It is a great money machine, in that case. I will collect and place into a large bag huge amounts of dog doo, and then sell it to the Fed for billions. The Fed will buy it, because I and other dog doo sellers are on the board of the Fed. We will enforce the belief that the digital entries are real by creating a fictitious bill to balance the entry, and saddling some poor dumb fooks with the bill, which has already been paid, anyway. And we will close schools and let infrasctructure run down because we spent the money on the dog doo.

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  45. Pegasus

    RE: Kary L. Krismer @ 40 – I agree. They mostly bid closer to what they are owed or exactly what they are owed although they are now starting to figure out that it may cost them more to end up with a REO. Its a public auction and by underbidding they may increase their actual loss. After a non-judicial foreclosure the bank or someone else owns the house so whether they sell at a profit or not would not affect the debt forgiveness. As far as a IRS tax liability in future years, my guess is that the exemption gets extended. If not, one can argue that whether the deed of trust was recourse or not the lender chose to exercise a non-recourse method of foreclosure and so there would be no tax liability as you have no income from cancellation of debt for a homeowner on a non-recourse loan. Worth a try if you are looking at $200,000 in taxable debt forgiveness.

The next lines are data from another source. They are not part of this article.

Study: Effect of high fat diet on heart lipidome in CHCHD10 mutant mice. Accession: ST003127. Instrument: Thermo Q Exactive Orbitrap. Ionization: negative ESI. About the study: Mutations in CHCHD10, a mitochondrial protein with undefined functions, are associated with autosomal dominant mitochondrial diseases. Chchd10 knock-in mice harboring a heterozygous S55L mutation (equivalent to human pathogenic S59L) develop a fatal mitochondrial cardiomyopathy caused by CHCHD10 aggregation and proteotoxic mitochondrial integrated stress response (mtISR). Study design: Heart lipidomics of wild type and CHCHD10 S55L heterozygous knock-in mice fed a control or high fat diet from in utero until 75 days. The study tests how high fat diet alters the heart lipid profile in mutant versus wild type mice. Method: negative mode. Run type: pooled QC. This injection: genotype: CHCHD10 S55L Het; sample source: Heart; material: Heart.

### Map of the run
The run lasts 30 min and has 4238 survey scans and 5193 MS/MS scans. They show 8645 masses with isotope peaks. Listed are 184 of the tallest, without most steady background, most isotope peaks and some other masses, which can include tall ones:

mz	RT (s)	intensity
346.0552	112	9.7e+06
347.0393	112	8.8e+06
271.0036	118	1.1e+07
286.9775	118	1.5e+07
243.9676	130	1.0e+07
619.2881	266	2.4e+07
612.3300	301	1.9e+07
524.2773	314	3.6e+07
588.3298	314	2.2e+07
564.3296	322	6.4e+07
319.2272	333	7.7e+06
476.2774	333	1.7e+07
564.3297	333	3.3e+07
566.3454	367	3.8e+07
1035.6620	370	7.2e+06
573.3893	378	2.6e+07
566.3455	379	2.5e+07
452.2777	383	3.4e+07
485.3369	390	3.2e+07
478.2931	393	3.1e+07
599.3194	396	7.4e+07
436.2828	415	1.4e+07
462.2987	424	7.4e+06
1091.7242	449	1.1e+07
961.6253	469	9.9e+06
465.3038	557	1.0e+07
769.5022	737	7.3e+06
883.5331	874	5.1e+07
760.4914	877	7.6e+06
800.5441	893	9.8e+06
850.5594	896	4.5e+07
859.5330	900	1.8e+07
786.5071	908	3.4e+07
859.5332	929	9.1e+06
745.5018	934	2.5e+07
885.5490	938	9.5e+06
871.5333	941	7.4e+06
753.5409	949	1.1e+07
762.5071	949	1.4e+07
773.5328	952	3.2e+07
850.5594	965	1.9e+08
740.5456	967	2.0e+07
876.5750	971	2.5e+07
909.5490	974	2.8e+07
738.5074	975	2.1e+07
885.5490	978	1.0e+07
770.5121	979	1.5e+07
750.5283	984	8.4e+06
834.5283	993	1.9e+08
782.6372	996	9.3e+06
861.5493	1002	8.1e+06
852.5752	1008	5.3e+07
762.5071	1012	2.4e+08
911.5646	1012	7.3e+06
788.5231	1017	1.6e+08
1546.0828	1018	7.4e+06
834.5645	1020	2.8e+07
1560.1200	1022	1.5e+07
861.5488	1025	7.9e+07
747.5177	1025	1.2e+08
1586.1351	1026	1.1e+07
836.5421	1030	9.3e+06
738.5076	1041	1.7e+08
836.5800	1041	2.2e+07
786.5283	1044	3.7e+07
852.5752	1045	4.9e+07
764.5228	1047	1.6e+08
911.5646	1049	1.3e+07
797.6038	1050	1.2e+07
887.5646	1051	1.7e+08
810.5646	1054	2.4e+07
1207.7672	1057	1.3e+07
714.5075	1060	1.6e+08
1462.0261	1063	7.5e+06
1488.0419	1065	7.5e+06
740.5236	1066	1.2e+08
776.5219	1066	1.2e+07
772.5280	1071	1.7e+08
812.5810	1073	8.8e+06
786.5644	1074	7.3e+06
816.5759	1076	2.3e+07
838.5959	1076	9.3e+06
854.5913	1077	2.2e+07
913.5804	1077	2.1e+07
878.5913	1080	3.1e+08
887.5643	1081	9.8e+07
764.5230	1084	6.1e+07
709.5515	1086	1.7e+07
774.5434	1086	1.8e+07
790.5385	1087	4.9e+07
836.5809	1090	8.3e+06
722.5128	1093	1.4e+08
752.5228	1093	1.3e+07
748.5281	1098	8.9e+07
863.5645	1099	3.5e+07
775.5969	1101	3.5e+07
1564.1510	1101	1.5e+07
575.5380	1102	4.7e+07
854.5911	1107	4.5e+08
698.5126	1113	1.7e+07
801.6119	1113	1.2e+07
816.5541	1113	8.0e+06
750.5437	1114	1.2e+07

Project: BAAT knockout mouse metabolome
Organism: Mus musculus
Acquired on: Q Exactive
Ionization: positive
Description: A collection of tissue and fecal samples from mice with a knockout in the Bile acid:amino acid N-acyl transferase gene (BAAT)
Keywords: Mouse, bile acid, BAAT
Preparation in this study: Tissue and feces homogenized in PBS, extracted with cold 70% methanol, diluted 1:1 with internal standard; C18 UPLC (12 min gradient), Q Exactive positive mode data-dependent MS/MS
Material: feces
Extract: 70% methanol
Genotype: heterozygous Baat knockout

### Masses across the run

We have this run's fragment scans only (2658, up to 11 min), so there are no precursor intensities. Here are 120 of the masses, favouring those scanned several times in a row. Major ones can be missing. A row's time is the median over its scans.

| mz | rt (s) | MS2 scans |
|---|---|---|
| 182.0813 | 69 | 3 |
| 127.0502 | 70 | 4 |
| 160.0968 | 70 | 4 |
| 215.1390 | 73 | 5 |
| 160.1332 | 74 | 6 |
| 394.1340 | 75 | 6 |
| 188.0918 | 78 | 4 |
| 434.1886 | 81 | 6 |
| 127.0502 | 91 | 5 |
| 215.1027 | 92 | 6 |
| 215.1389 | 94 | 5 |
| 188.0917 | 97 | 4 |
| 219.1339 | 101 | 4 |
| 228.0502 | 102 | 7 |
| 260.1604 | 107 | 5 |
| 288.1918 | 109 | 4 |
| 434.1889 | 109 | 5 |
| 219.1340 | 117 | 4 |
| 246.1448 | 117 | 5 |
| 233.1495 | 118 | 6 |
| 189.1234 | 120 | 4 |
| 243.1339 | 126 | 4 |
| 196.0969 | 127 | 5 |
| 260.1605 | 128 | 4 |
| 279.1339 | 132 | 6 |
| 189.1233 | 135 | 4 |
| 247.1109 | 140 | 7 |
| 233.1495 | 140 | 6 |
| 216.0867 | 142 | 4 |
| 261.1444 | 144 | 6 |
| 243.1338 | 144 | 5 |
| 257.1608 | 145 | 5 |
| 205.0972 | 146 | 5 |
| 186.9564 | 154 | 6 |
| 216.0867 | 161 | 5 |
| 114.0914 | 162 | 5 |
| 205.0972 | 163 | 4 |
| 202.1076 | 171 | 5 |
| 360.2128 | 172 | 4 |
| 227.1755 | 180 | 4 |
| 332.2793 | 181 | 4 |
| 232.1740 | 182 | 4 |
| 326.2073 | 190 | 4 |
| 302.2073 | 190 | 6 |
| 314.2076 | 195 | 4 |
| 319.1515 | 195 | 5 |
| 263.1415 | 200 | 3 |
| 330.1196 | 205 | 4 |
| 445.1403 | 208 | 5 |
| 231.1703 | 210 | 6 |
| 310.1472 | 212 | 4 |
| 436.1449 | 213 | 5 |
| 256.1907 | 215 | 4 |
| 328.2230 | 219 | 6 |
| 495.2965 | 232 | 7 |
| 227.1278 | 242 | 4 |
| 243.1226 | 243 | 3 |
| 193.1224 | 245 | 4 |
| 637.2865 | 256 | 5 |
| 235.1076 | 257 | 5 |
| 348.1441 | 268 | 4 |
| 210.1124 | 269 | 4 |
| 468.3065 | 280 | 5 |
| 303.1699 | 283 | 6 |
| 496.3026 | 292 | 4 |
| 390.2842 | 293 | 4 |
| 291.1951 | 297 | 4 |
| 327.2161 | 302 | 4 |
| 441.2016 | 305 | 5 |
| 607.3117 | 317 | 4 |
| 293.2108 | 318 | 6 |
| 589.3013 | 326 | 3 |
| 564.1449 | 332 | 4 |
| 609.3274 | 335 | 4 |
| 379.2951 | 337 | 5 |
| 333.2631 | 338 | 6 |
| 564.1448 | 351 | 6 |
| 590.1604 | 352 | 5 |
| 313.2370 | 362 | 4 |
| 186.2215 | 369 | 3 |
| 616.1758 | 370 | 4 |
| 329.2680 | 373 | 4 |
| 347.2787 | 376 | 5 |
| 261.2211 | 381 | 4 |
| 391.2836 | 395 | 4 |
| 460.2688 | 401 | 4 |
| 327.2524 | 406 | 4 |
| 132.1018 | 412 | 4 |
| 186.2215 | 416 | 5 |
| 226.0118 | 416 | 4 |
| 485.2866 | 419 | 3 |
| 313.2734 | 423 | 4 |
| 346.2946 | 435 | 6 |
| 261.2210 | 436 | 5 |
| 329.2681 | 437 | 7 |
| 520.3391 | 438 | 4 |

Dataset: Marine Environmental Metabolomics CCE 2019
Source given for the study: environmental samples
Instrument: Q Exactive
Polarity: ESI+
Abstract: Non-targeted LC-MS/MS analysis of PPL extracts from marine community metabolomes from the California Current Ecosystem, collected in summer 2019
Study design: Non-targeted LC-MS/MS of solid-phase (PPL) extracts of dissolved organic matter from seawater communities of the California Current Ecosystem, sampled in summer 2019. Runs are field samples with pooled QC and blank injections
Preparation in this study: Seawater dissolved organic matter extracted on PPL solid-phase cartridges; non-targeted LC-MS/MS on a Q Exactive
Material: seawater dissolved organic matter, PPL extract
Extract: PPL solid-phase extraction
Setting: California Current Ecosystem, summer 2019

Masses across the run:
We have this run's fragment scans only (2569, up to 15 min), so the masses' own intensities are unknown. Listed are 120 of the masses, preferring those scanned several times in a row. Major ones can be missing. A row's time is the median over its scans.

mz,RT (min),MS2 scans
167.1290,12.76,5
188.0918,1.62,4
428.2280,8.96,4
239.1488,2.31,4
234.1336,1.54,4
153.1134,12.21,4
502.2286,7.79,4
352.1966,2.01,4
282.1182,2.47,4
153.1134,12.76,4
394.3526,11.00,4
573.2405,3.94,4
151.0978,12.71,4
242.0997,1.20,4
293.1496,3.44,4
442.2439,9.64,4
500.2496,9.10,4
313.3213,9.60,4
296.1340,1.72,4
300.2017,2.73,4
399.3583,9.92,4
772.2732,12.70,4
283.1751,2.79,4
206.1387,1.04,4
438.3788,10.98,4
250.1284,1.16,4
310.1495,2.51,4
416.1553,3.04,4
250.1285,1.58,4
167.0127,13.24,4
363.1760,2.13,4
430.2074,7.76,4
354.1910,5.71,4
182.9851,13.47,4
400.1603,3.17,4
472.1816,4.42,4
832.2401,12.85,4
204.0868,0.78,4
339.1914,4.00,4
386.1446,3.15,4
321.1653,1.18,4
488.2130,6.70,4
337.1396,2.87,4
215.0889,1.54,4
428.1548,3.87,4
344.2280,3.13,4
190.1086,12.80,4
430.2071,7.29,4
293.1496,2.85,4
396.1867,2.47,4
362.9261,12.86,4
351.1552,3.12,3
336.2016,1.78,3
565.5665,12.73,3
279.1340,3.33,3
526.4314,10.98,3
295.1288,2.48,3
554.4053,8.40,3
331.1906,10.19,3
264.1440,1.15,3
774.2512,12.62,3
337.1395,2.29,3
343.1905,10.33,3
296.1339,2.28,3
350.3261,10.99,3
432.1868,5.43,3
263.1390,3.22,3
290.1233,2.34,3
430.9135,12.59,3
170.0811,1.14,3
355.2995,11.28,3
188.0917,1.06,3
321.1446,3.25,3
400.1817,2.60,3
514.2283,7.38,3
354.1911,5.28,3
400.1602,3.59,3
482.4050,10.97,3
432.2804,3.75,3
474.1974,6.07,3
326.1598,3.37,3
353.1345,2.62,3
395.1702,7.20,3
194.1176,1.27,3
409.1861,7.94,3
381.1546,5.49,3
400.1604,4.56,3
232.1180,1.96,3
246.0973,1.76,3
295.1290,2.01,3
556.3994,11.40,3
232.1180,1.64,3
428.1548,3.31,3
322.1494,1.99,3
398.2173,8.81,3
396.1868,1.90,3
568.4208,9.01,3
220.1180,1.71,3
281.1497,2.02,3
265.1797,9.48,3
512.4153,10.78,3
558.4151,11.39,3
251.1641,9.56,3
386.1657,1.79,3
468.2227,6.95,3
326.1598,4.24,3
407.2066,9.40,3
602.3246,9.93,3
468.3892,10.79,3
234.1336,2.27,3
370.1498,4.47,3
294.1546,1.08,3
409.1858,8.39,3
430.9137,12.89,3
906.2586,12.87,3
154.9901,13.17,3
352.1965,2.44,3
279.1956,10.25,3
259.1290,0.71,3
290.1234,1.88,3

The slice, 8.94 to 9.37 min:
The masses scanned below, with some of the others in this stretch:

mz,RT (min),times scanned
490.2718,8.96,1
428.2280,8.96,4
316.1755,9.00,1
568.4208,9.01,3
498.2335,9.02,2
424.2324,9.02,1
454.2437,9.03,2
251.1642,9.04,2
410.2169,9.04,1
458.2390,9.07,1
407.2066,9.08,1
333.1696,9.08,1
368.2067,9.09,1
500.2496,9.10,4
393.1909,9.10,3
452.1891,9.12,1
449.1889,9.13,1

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  46. ARDELL

    RE: Kary L. Krismer @ 40 -

    But if the first bids at what they are owed…and there is a 2nd wiped out in the process…what happens on the “forgiveness” of the 2nd should they decide not to pursue their 100% deficiency? The forgiveness only counts the 80% 1st?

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  47. Pegasus

    RE: Blurtman @ 44 – Hey all those digits are supposed to mean something. I will ask my bank to add a couple of digits to my savings account as it really doesn’t matter that they produce them out of thin air…. It’s the system and you are stuck with it until it implodes.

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  48. Kary L. Krismer

    By Blurtman @ 44:

    It does get down to what is money. Most folks would agree that paper dollars is money. Gold, too. But a digital entry created out of thin air? I’ll believe it if you do.

    Even back in olden days, when I was going to college, most of the money transferred was done in the form of checks, not physical dollar bills. Having electronic entries instead of checks isn’t that big of a change.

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  49. Pegasus

    RE: ARDELL @ 46 – The second has the right to pursue all that they are owed. If they get nothing from the foreclosure then they can seek recovery of all that they are owed on an unsecured basis. It is still owed. If they negotiate the loan amount down then they will file a debt forgiveness that the owner is liable for taxes on.